[whatwg] Stroking algorithm in Canvas 2d
ian at hixie.ch
Thu Oct 10 13:28:18 PDT 2013
On Thu, 10 Oct 2013, Rik Cabanier wrote:
> > >
> > > If you draw a rect with dashes today, the dashing will be applied
> > > normally. Justin wants to change this behavior so we will need
> > > something to trigger that. Othewise, existing applications that use
> > > dashed rectangles will start looking different.
> > Do we really have enough deployed content using this API that we are
> > already constrained? What applications are these?
> Not sure I follow. Are you asking who would use dashed rectangles in
You mentioned "existing applications". I'm just curious which these are?
> > > > It's not how stroking works in PDF, but there's no reason that I
> > > > can see that it shouldn't be how stroking works.
> > >
> > > This is how stroking works *everywhere *including canvas today.
> > There's three possible arguments for doing something:
> > - we have to because there's content depending on it, here is the
> > data supporting that. (That data might be "the browser vendor
> > refuses to implement anything else".)
> > - here are some logical reasons for doing it.
> > - here is evidence showing that authors want us to do it.
> > So far I've heard "we have to do that because everyone else does
> > that", which isn't any of those three possible arguments.
> Well, your proposal doesn't do any of those 3 arguments either.
Apologies for not being clearer. I'm attempting to do the second: provide
logical reason for the proposal.
Specifically: it allows for all three kinds of renderings. You can have
the behaviour you're describing by creating new paths. You can have the
behaviour I'm describing by using a single path. You can have the
behaviour Justin described by a modest addition to the path API (as he
described). This is better than the alternative because it's more
flexible. Justin also pointed out some other arguments, specifically that
not restarting at each subpath results in an overall more even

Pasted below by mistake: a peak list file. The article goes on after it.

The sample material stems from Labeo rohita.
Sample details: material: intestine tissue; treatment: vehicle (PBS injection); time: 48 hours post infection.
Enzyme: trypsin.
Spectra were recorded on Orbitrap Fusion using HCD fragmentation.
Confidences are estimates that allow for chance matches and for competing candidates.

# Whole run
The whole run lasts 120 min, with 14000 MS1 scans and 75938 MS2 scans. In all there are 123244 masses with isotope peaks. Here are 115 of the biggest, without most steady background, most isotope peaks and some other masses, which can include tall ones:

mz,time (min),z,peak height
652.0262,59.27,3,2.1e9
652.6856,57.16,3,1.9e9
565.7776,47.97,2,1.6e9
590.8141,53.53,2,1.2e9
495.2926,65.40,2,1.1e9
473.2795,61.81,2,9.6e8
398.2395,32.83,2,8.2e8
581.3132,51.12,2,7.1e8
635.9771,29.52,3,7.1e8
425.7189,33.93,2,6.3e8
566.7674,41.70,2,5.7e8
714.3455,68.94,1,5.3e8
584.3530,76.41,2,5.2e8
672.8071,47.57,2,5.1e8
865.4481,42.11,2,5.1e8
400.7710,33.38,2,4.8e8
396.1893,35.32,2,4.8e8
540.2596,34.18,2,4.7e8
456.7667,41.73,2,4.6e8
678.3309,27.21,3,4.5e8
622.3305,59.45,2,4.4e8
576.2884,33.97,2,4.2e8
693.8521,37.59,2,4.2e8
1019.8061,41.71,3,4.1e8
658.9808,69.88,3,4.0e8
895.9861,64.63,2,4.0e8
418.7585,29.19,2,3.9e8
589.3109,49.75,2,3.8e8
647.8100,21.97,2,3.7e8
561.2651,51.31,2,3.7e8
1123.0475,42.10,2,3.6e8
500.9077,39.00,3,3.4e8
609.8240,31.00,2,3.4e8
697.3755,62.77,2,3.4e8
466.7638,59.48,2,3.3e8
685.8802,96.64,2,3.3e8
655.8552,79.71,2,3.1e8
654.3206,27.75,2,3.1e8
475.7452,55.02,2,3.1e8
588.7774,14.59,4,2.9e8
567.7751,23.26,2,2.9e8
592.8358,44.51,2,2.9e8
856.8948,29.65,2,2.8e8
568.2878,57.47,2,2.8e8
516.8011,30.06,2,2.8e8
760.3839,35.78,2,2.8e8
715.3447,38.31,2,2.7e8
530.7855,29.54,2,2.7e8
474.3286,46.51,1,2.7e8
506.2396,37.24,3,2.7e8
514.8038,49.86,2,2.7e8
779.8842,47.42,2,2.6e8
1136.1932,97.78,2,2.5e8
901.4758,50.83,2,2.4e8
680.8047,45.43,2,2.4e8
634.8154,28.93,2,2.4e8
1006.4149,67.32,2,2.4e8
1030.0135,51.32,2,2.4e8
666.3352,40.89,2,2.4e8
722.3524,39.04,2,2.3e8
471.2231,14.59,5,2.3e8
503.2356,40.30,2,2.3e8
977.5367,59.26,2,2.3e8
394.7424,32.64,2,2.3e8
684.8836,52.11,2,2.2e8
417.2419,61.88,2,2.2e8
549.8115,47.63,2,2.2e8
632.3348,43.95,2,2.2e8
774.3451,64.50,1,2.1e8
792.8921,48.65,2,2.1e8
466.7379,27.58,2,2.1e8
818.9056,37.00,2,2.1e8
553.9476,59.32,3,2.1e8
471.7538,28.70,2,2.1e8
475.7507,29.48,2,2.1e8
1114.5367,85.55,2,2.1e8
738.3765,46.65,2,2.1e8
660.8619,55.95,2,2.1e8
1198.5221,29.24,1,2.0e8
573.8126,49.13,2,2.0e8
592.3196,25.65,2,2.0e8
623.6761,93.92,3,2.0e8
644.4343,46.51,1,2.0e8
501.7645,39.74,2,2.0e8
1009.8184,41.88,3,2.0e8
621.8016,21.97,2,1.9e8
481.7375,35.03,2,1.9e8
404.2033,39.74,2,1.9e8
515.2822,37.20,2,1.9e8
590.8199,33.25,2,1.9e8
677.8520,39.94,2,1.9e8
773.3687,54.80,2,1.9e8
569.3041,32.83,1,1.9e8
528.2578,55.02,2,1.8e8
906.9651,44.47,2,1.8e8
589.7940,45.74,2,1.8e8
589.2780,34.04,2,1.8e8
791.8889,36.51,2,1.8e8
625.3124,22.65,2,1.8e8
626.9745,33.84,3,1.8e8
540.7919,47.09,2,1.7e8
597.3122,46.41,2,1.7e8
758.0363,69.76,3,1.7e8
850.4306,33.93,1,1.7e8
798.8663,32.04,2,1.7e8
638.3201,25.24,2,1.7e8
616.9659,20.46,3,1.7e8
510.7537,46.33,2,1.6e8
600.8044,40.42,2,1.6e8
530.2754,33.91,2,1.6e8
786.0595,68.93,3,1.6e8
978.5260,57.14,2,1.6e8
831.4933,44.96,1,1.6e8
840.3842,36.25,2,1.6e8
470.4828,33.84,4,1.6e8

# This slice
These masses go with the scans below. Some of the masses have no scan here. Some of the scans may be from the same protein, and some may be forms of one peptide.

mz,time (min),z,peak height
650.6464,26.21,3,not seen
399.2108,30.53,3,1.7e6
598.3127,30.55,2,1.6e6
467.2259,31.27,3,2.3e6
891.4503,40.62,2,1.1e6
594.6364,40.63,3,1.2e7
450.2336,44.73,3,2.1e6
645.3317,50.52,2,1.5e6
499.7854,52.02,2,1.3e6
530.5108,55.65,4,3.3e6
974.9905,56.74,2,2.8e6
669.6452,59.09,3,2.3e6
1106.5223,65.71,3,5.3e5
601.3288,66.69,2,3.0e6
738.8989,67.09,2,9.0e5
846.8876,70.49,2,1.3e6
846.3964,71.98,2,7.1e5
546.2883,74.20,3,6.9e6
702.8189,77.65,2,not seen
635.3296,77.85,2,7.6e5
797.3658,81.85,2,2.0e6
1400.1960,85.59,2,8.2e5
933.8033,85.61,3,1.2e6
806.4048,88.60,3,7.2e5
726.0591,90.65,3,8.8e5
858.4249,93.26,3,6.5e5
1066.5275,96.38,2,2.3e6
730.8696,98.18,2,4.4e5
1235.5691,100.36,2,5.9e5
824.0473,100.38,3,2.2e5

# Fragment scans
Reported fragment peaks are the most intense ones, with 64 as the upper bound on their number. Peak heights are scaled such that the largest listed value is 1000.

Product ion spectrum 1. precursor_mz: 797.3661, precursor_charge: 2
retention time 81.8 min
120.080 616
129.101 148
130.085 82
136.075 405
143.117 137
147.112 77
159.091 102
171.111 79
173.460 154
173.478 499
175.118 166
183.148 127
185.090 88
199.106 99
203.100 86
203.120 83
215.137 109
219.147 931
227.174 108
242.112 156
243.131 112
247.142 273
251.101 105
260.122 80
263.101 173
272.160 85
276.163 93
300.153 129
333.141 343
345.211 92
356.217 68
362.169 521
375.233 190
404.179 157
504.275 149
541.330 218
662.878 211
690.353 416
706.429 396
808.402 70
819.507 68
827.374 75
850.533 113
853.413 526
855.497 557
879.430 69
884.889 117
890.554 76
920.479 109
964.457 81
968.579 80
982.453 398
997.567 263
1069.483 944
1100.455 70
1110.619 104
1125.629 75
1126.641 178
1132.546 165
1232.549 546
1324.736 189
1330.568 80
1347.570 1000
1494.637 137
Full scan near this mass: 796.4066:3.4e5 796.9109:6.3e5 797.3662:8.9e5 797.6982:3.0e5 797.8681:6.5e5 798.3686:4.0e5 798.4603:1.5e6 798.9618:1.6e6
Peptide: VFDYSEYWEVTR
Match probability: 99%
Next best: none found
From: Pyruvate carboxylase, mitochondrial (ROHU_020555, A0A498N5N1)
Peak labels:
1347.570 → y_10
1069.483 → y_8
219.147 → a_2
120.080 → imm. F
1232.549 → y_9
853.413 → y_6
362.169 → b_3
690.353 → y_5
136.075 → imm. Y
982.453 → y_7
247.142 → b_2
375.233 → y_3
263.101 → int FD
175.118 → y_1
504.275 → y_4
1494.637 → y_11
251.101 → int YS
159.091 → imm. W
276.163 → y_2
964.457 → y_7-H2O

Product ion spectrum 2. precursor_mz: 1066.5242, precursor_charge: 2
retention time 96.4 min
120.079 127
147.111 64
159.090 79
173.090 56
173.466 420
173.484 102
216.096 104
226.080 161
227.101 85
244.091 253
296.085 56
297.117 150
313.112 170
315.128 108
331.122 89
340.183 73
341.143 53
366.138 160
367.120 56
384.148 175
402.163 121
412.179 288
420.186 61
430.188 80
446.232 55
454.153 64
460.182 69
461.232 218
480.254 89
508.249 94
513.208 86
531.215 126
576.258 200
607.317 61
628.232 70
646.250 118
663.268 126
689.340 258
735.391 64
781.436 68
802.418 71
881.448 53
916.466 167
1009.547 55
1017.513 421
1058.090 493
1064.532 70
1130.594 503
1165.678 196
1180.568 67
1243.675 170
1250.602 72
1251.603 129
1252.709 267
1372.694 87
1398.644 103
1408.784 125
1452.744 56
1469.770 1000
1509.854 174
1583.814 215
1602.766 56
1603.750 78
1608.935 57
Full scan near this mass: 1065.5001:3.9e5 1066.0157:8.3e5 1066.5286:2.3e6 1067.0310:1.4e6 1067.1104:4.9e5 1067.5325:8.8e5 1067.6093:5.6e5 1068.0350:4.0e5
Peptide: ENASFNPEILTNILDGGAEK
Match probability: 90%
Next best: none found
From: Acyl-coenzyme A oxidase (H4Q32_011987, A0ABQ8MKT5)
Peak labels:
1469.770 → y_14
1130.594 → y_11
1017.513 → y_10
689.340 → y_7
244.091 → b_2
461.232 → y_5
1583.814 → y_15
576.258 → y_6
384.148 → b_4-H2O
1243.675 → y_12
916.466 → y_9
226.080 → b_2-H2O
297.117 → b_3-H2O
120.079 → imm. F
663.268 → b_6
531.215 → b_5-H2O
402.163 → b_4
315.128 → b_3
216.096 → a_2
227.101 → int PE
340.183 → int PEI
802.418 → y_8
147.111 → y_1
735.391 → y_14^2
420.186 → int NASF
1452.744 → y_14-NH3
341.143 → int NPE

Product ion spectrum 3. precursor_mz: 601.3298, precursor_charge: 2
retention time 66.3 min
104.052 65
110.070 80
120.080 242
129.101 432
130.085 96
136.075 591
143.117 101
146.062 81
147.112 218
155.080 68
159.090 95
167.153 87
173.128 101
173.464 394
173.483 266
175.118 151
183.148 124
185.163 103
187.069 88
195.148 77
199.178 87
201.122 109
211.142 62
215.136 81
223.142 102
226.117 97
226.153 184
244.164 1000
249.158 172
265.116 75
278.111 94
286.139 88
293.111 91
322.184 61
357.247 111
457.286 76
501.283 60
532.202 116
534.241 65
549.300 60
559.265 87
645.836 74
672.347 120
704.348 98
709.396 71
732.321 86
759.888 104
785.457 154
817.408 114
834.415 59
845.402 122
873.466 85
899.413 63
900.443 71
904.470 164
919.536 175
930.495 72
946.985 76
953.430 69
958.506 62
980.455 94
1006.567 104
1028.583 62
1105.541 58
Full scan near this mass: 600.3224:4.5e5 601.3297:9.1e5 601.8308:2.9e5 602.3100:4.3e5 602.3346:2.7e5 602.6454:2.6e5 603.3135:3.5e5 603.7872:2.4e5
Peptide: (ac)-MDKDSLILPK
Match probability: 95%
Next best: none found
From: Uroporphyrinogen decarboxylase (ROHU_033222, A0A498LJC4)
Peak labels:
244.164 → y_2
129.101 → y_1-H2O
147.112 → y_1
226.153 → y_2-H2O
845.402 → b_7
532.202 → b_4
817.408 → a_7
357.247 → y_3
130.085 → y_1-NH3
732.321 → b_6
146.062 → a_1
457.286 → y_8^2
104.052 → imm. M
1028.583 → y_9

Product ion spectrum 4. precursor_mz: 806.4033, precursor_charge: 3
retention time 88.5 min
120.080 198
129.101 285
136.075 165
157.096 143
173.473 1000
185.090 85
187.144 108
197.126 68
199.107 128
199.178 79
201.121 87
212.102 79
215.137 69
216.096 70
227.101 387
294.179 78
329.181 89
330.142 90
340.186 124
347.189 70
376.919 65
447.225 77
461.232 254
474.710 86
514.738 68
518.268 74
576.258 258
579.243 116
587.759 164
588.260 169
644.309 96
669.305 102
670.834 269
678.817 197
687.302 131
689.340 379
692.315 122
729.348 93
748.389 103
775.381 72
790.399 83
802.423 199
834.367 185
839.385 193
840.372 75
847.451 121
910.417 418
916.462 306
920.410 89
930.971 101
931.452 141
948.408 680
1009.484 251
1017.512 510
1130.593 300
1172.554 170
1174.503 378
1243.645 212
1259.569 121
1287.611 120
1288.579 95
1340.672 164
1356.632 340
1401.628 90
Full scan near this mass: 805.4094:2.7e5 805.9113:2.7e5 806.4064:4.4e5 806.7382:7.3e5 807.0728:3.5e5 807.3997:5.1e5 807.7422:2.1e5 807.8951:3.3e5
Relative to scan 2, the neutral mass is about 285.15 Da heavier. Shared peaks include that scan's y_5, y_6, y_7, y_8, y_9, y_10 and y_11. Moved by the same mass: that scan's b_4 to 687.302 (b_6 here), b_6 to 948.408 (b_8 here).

distribution of the dash density, which is aethestically pleasing.
> For reason 1, I'm sure every browser would object as it doesn't follow
> their model.
I'm sure browser vendors would not object purely on those grounds.
However, maybe I'm wrong. We can only know if they actually do or do not
object. (Justin did not seem to object, but maybe I misintepreted him.)
> For reason 2, it would be really funky that drawing 3 identical lines
> (or rects or circles) would produce 3 different renditions.
It would be really funky that if you took a line:
...and then split it in three and moved the three parts around in an
...the dash pattern would change.
So "funkyness" isn't a compelling argument: it can be used to defend both
> For reason 3, authors will be surprised that identical constructs from
> SVG, Core Graphics or their drawing applications would look different in
I think most authors of Web applications have never used those APIs. Where
is the data demonstrating this one way or the other?
> > > We can't change the current implementations anyway because they are
> > > already used.
> > If that's true, it trumps all other arguments, and we shouldn't be
> > trying to have other arguments. Where's the data showing this?
> Data that people are using dashing (which has been shipping in WebKit
> for the last year)?
> The spec still says:
> Create a new path that describes the result of inflating the paths in
> path perpendicular to the direction of the path to the styles lineWidth
> width, replacing each point with the end cap necessary to satisfy the
> styles lineCap attribute as described previously and elaborated below,
> and replacing each join with the join necessary to satisfy the styles
> lineJoin type, as defined below.
Looks like the multipage version got out of sync. Should be fixed now.
Ian Hickson U+1047E )\._.,--....,'``. fL
http://ln.hixie.ch/ U+263A /, _.. \ _\ ;`._ ,.
Things that are impossible just take longer. `._.-(,_..'--(,_..'`-.;.'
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